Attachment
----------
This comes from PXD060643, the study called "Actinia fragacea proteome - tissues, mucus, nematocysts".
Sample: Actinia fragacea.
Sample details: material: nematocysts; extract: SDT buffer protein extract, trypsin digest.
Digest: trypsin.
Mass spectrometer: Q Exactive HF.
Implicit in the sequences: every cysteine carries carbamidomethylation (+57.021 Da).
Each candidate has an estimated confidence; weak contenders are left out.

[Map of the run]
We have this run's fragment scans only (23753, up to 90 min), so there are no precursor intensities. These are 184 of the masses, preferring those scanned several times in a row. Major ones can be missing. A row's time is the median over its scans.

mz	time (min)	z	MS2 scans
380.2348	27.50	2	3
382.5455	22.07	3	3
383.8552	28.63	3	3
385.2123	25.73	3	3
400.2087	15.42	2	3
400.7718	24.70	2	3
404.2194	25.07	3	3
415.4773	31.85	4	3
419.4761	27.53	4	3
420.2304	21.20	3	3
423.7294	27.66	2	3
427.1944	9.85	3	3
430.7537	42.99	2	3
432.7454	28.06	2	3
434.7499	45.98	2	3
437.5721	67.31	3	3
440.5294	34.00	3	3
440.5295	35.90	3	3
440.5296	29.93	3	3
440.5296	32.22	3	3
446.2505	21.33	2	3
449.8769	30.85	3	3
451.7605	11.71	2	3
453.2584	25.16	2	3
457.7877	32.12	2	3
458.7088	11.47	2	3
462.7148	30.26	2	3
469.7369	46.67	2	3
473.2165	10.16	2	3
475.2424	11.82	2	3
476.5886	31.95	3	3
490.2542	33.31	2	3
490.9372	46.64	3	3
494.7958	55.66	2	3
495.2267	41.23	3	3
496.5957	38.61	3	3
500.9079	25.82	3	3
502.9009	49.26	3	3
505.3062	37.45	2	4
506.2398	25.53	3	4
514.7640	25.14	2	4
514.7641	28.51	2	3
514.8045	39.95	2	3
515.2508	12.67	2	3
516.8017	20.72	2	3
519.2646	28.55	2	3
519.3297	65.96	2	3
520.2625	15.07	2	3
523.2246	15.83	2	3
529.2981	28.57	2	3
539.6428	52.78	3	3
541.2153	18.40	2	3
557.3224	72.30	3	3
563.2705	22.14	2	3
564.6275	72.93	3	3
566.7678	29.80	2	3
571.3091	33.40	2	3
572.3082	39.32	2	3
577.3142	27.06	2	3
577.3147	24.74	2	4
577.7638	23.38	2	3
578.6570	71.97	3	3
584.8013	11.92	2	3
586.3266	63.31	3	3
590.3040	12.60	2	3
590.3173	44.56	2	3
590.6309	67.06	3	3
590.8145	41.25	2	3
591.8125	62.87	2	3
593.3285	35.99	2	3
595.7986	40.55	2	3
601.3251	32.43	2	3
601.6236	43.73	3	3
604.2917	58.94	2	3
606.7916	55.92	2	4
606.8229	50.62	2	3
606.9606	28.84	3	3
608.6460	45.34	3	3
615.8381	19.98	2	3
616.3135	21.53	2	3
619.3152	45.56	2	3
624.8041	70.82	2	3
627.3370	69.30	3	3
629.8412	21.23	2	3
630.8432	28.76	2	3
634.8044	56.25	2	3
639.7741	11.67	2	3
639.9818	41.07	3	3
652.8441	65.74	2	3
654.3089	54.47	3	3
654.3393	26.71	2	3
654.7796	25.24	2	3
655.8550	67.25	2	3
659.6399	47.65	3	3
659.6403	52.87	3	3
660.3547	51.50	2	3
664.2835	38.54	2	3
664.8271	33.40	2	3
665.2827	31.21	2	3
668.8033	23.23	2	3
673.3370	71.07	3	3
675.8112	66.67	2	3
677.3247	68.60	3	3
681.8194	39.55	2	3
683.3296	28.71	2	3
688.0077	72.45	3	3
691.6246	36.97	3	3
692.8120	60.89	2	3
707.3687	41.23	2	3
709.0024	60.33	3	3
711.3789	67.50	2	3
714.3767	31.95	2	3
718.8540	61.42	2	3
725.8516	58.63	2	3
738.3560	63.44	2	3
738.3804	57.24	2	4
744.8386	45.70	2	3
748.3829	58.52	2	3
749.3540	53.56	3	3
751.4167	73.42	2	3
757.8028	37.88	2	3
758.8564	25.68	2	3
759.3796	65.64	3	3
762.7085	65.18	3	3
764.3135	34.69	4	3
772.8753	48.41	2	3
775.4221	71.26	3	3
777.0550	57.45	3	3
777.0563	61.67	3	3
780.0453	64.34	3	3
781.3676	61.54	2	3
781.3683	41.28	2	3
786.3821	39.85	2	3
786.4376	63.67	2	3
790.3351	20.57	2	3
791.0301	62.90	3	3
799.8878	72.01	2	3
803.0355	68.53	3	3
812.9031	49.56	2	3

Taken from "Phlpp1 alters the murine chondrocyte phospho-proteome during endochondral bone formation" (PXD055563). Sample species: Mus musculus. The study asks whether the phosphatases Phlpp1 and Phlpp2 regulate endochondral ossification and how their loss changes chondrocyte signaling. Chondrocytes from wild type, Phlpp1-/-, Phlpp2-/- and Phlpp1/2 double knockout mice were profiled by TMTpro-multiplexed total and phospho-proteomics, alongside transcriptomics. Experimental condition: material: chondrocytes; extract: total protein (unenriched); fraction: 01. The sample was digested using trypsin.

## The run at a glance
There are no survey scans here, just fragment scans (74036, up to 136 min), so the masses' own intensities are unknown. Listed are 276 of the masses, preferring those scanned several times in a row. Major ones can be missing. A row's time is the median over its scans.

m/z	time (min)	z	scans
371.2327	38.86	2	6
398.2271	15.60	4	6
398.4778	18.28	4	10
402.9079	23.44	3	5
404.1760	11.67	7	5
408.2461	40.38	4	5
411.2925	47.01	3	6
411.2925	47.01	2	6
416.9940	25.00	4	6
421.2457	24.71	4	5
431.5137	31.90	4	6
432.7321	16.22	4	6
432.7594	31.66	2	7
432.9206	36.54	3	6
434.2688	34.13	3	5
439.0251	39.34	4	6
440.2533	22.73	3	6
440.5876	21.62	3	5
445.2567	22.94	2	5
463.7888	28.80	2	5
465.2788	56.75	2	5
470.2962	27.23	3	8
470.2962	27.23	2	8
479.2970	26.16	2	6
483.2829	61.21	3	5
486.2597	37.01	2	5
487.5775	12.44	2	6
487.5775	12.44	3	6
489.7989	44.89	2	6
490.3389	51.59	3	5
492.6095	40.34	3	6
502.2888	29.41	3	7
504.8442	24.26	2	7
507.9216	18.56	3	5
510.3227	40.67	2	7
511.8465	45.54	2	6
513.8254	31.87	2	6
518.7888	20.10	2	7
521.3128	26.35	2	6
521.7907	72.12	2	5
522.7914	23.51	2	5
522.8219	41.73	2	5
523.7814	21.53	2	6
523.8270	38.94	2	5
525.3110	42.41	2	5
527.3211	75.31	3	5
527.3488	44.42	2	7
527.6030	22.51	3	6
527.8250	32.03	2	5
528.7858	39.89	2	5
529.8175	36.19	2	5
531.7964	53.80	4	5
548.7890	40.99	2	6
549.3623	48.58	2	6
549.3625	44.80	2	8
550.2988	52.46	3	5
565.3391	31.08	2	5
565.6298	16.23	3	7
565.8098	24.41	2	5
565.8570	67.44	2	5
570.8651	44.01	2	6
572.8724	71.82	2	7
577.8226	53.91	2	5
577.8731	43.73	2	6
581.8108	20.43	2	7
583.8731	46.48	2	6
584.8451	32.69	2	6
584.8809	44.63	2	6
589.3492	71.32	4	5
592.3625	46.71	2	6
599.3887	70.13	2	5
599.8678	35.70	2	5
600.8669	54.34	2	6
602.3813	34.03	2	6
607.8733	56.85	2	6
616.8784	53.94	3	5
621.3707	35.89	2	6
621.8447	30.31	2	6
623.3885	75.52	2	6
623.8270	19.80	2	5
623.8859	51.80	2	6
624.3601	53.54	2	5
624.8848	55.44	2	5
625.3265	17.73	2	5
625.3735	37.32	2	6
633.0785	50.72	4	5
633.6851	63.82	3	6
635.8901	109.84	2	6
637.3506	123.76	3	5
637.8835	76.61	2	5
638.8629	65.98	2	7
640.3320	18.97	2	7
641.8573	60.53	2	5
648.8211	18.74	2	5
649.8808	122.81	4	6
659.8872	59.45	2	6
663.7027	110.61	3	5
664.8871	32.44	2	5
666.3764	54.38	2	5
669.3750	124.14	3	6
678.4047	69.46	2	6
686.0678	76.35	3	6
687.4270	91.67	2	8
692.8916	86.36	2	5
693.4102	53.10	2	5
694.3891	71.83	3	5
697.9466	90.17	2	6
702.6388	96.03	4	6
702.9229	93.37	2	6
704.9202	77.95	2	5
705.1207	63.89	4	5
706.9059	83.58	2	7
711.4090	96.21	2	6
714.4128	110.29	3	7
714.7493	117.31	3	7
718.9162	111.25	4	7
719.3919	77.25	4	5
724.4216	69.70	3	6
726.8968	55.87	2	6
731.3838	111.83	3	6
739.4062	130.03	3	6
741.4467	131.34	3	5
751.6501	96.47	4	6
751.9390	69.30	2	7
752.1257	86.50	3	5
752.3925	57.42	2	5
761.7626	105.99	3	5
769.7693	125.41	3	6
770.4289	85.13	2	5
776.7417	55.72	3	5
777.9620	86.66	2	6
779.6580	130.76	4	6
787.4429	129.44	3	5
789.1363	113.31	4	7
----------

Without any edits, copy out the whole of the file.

This comes from PXD060643, the study called "Actinia fragacea proteome - tissues, mucus, nematocysts".
Sample: Actinia fragacea.
Sample details: material: nematocysts; extract: SDT buffer protein extract, trypsin digest.
Digest: trypsin.
Mass spectrometer: Q Exactive HF.
Implicit in the sequences: every cysteine carries carbamidomethylation (+57.021 Da).
Each candidate has an estimated confidence; weak contenders are left out.

[Map of the run]
We have this run's fragment scans only (23753, up to 90 min), so there are no precursor intensities. These are 184 of the masses, preferring those scanned several times in a row. Major ones can be missing. A row's time is the median over its scans.

mz	time (min)	z	MS2 scans
380.2348	27.50	2	3
382.5455	22.07	3	3
383.8552	28.63	3	3
385.2123	25.73	3	3
400.2087	15.42	2	3
400.7718	24.70	2	3
404.2194	25.07	3	3
415.4773	31.85	4	3
419.4761	27.53	4	3
420.2304	21.20	3	3
423.7294	27.66	2	3
427.1944	9.85	3	3
430.7537	42.99	2	3
432.7454	28.06	2	3
434.7499	45.98	2	3
437.5721	67.31	3	3
440.5294	34.00	3	3
440.5295	35.90	3	3
440.5296	29.93	3	3
440.5296	32.22	3	3
446.2505	21.33	2	3
449.8769	30.85	3	3
451.7605	11.71	2	3
453.2584	25.16	2	3
457.7877	32.12	2	3
458.7088	11.47	2	3
462.7148	30.26	2	3
469.7369	46.67	2	3
473.2165	10.16	2	3
475.2424	11.82	2	3
476.5886	31.95	3	3
490.2542	33.31	2	3
490.9372	46.64	3	3
494.7958	55.66	2	3
495.2267	41.23	3	3
496.5957	38.61	3	3
500.9079	25.82	3	3
502.9009	49.26	3	3
505.3062	37.45	2	4
506.2398	25.53	3	4
514.7640	25.14	2	4
514.7641	28.51	2	3
514.8045	39.95	2	3
515.2508	12.67	2	3
516.8017	20.72	2	3
519.2646	28.55	2	3
519.3297	65.96	2	3
520.2625	15.07	2	3
523.2246	15.83	2	3
529.2981	28.57	2	3
539.6428	52.78	3	3
541.2153	18.40	2	3
557.3224	72.30	3	3
563.2705	22.14	2	3
564.6275	72.93	3	3
566.7678	29.80	2	3
571.3091	33.40	2	3
572.3082	39.32	2	3
577.3142	27.06	2	3
577.3147	24.74	2	4
577.7638	23.38	2	3
578.6570	71.97	3	3
584.8013	11.92	2	3
586.3266	63.31	3	3
590.3040	12.60	2	3
590.3173	44.56	2	3
590.6309	67.06	3	3
590.8145	41.25	2	3
591.8125	62.87	2	3
593.3285	35.99	2	3
595.7986	40.55	2	3
601.3251	32.43	2	3
601.6236	43.73	3	3
604.2917	58.94	2	3
606.7916	55.92	2	4
606.8229	50.62	2	3
606.9606	28.84	3	3
608.6460	45.34	3	3
615.8381	19.98	2	3
616.3135	21.53	2	3
619.3152	45.56	2	3
624.8041	70.82	2	3
627.3370	69.30	3	3
629.8412	21.23	2	3
630.8432	28.76	2	3
634.8044	56.25	2	3
639.7741	11.67	2	3
639.9818	41.07	3	3
652.8441	65.74	2	3
654.3089	54.47	3	3
654.3393	26.71	2	3
654.7796	25.24	2	3
655.8550	67.25	2	3
659.6399	47.65	3	3
659.6403	52.87	3	3
660.3547	51.50	2	3
664.2835	38.54	2	3
664.8271	33.40	2	3
665.2827	31.21	2	3
668.8033	23.23	2	3
673.3370	71.07	3	3
675.8112	66.67	2	3
677.3247	68.60	3	3
681.8194	39.55	2	3
683.3296	28.71	2	3
688.0077	72.45	3	3
691.6246	36.97	3	3
692.8120	60.89	2	3
707.3687	41.23	2	3
709.0024	60.33	3	3
711.3789	67.50	2	3
714.3767	31.95	2	3
718.8540	61.42	2	3
725.8516	58.63	2	3
738.3560	63.44	2	3
738.3804	57.24	2	4
744.8386	45.70	2	3
748.3829	58.52	2	3
749.3540	53.56	3	3
751.4167	73.42	2	3
757.8028	37.88	2	3
758.8564	25.68	2	3
759.3796	65.64	3	3
762.7085	65.18	3	3
764.3135	34.69	4	3
772.8753	48.41	2	3
775.4221	71.26	3	3
777.0550	57.45	3	3
777.0563	61.67	3	3
780.0453	64.34	3	3
781.3676	61.54	2	3
781.3683	41.28	2	3
786.3821	39.85	2	3
786.4376	63.67	2	3
790.3351	20.57	2	3
791.0301	62.90	3	3
799.8878	72.01	2	3
803.0355	68.53	3	3
812.9031	49.56	2	3

Taken from "Phlpp1 alters the murine chondrocyte phospho-proteome during endochondral bone formation" (PXD055563). Sample species: Mus musculus. The study asks whether the phosphatases Phlpp1 and Phlpp2 regulate endochondral ossification and how their loss changes chondrocyte signaling. Chondrocytes from wild type, Phlpp1-/-, Phlpp2-/- and Phlpp1/2 double knockout mice were profiled by TMTpro-multiplexed total and phospho-proteomics, alongside transcriptomics. Experimental condition: material: chondrocytes; extract: total protein (unenriched); fraction: 01. The sample was digested using trypsin.

## The run at a glance
There are no survey scans here, just fragment scans (74036, up to 136 min), so the masses' own intensities are unknown. Listed are 276 of the masses, preferring those scanned several times in a row. Major ones can be missing. A row's time is the median over its scans.

m/z	time (min)	z	scans
371.2327	38.86	2	6
398.2271	15.60	4	6
398.4778	18.28	4	10
402.9079	23.44	3	5
404.1760	11.67	7	5
408.2461	40.38	4	5
411.2925	47.01	3	6
411.2925	47.01	2	6
416.9940	25.00	4	6
421.2457	24.71	4	5
431.5137	31.90	4	6
432.7321	16.22	4	6
432.7594	31.66	2	7
432.9206	36.54	3	6
434.2688	34.13	3	5
439.0251	39.34	4	6
440.2533	22.73	3	6
440.5876	21.62	3	5
445.2567	22.94	2	5
463.7888	28.80	2	5
465.2788	56.75	2	5
470.2962	27.23	3	8
470.2962	27.23	2	8
479.2970	26.16	2	6
483.2829	61.21	3	5
486.2597	37.01	2	5
487.5775	12.44	2	6
487.5775	12.44	3	6
489.7989	44.89	2	6
490.3389	51.59	3	5
492.6095	40.34	3	6
502.2888	29.41	3	7
504.8442	24.26	2	7
507.9216	18.56	3	5
510.3227	40.67	2	7
511.8465	45.54	2	6
513.8254	31.87	2	6
518.7888	20.10	2	7
521.3128	26.35	2	6
521.7907	72.12	2	5
522.7914	23.51	2	5
522.8219	41.73	2	5
523.7814	21.53	2	6
523.8270	38.94	2	5
525.3110	42.41	2	5
527.3211	75.31	3	5
527.3488	44.42	2	7
527.6030	22.51	3	6
527.8250	32.03	2	5
528.7858	39.89	2	5
529.8175	36.19	2	5
531.7964	53.80	4	5
548.7890	40.99	2	6
549.3623	48.58	2	6
549.3625	44.80	2	8
550.2988	52.46	3	5
565.3391	31.08	2	5
565.6298	16.23	3	7
565.8098	24.41	2	5
565.8570	67.44	2	5
570.8651	44.01	2	6
572.8724	71.82	2	7
577.8226	53.91	2	5
577.8731	43.73	2	6
581.8108	20.43	2	7
583.8731	46.48	2	6
584.8451	32.69	2	6
584.8809	44.63	2	6
589.3492	71.32	4	5
592.3625	46.71	2	6
599.3887	70.13	2	5
599.8678	35.70	2	5
600.8669	54.34	2	6
602.3813	34.03	2	6
607.8733	56.85	2	6
616.8784	53.94	3	5
621.3707	35.89	2	6
621.8447	30.31	2	6
623.3885	75.52	2	6
623.8270	19.80	2	5
623.8859	51.80	2	6
624.3601	53.54	2	5
624.8848	55.44	2	5
625.3265	17.73	2	5
625.3735	37.32	2	6
633.0785	50.72	4	5
633.6851	63.82	3	6
635.8901	109.84	2	6
637.3506	123.76	3	5
637.8835	76.61	2	5
638.8629	65.98	2	7
640.3320	18.97	2	7
641.8573	60.53	2	5
648.8211	18.74	2	5
649.8808	122.81	4	6
659.8872	59.45	2	6
663.7027	110.61	3	5
664.8871	32.44	2	5
666.3764	54.38	2	5
669.3750	124.14	3	6
678.4047	69.46	2	6
686.0678	76.35	3	6
687.4270	91.67	2	8
692.8916	86.36	2	5
693.4102	53.10	2	5
694.3891	71.83	3	5
697.9466	90.17	2	6
702.6388	96.03	4	6
702.9229	93.37	2	6
704.9202	77.95	2	5
705.1207	63.89	4	5
706.9059	83.58	2	7
711.4090	96.21	2	6
714.4128	110.29	3	7
714.7493	117.31	3	7
718.9162	111.25	4	7
719.3919	77.25	4	5
724.4216	69.70	3	6
726.8968	55.87	2	6
731.3838	111.83	3	6
739.4062	130.03	3	6
741.4467	131.34	3	5
751.6501	96.47	4	6
751.9390	69.30	2	7
752.1257	86.50	3	5
752.3925	57.42	2	5
761.7626	105.99	3	5
769.7693	125.41	3	6
770.4289	85.13	2	5
776.7417	55.72	3	5
777.9620	86.66	2	6
779.6580	130.76	4	6
787.4429	129.44	3	5
789.1363	113.31	4	7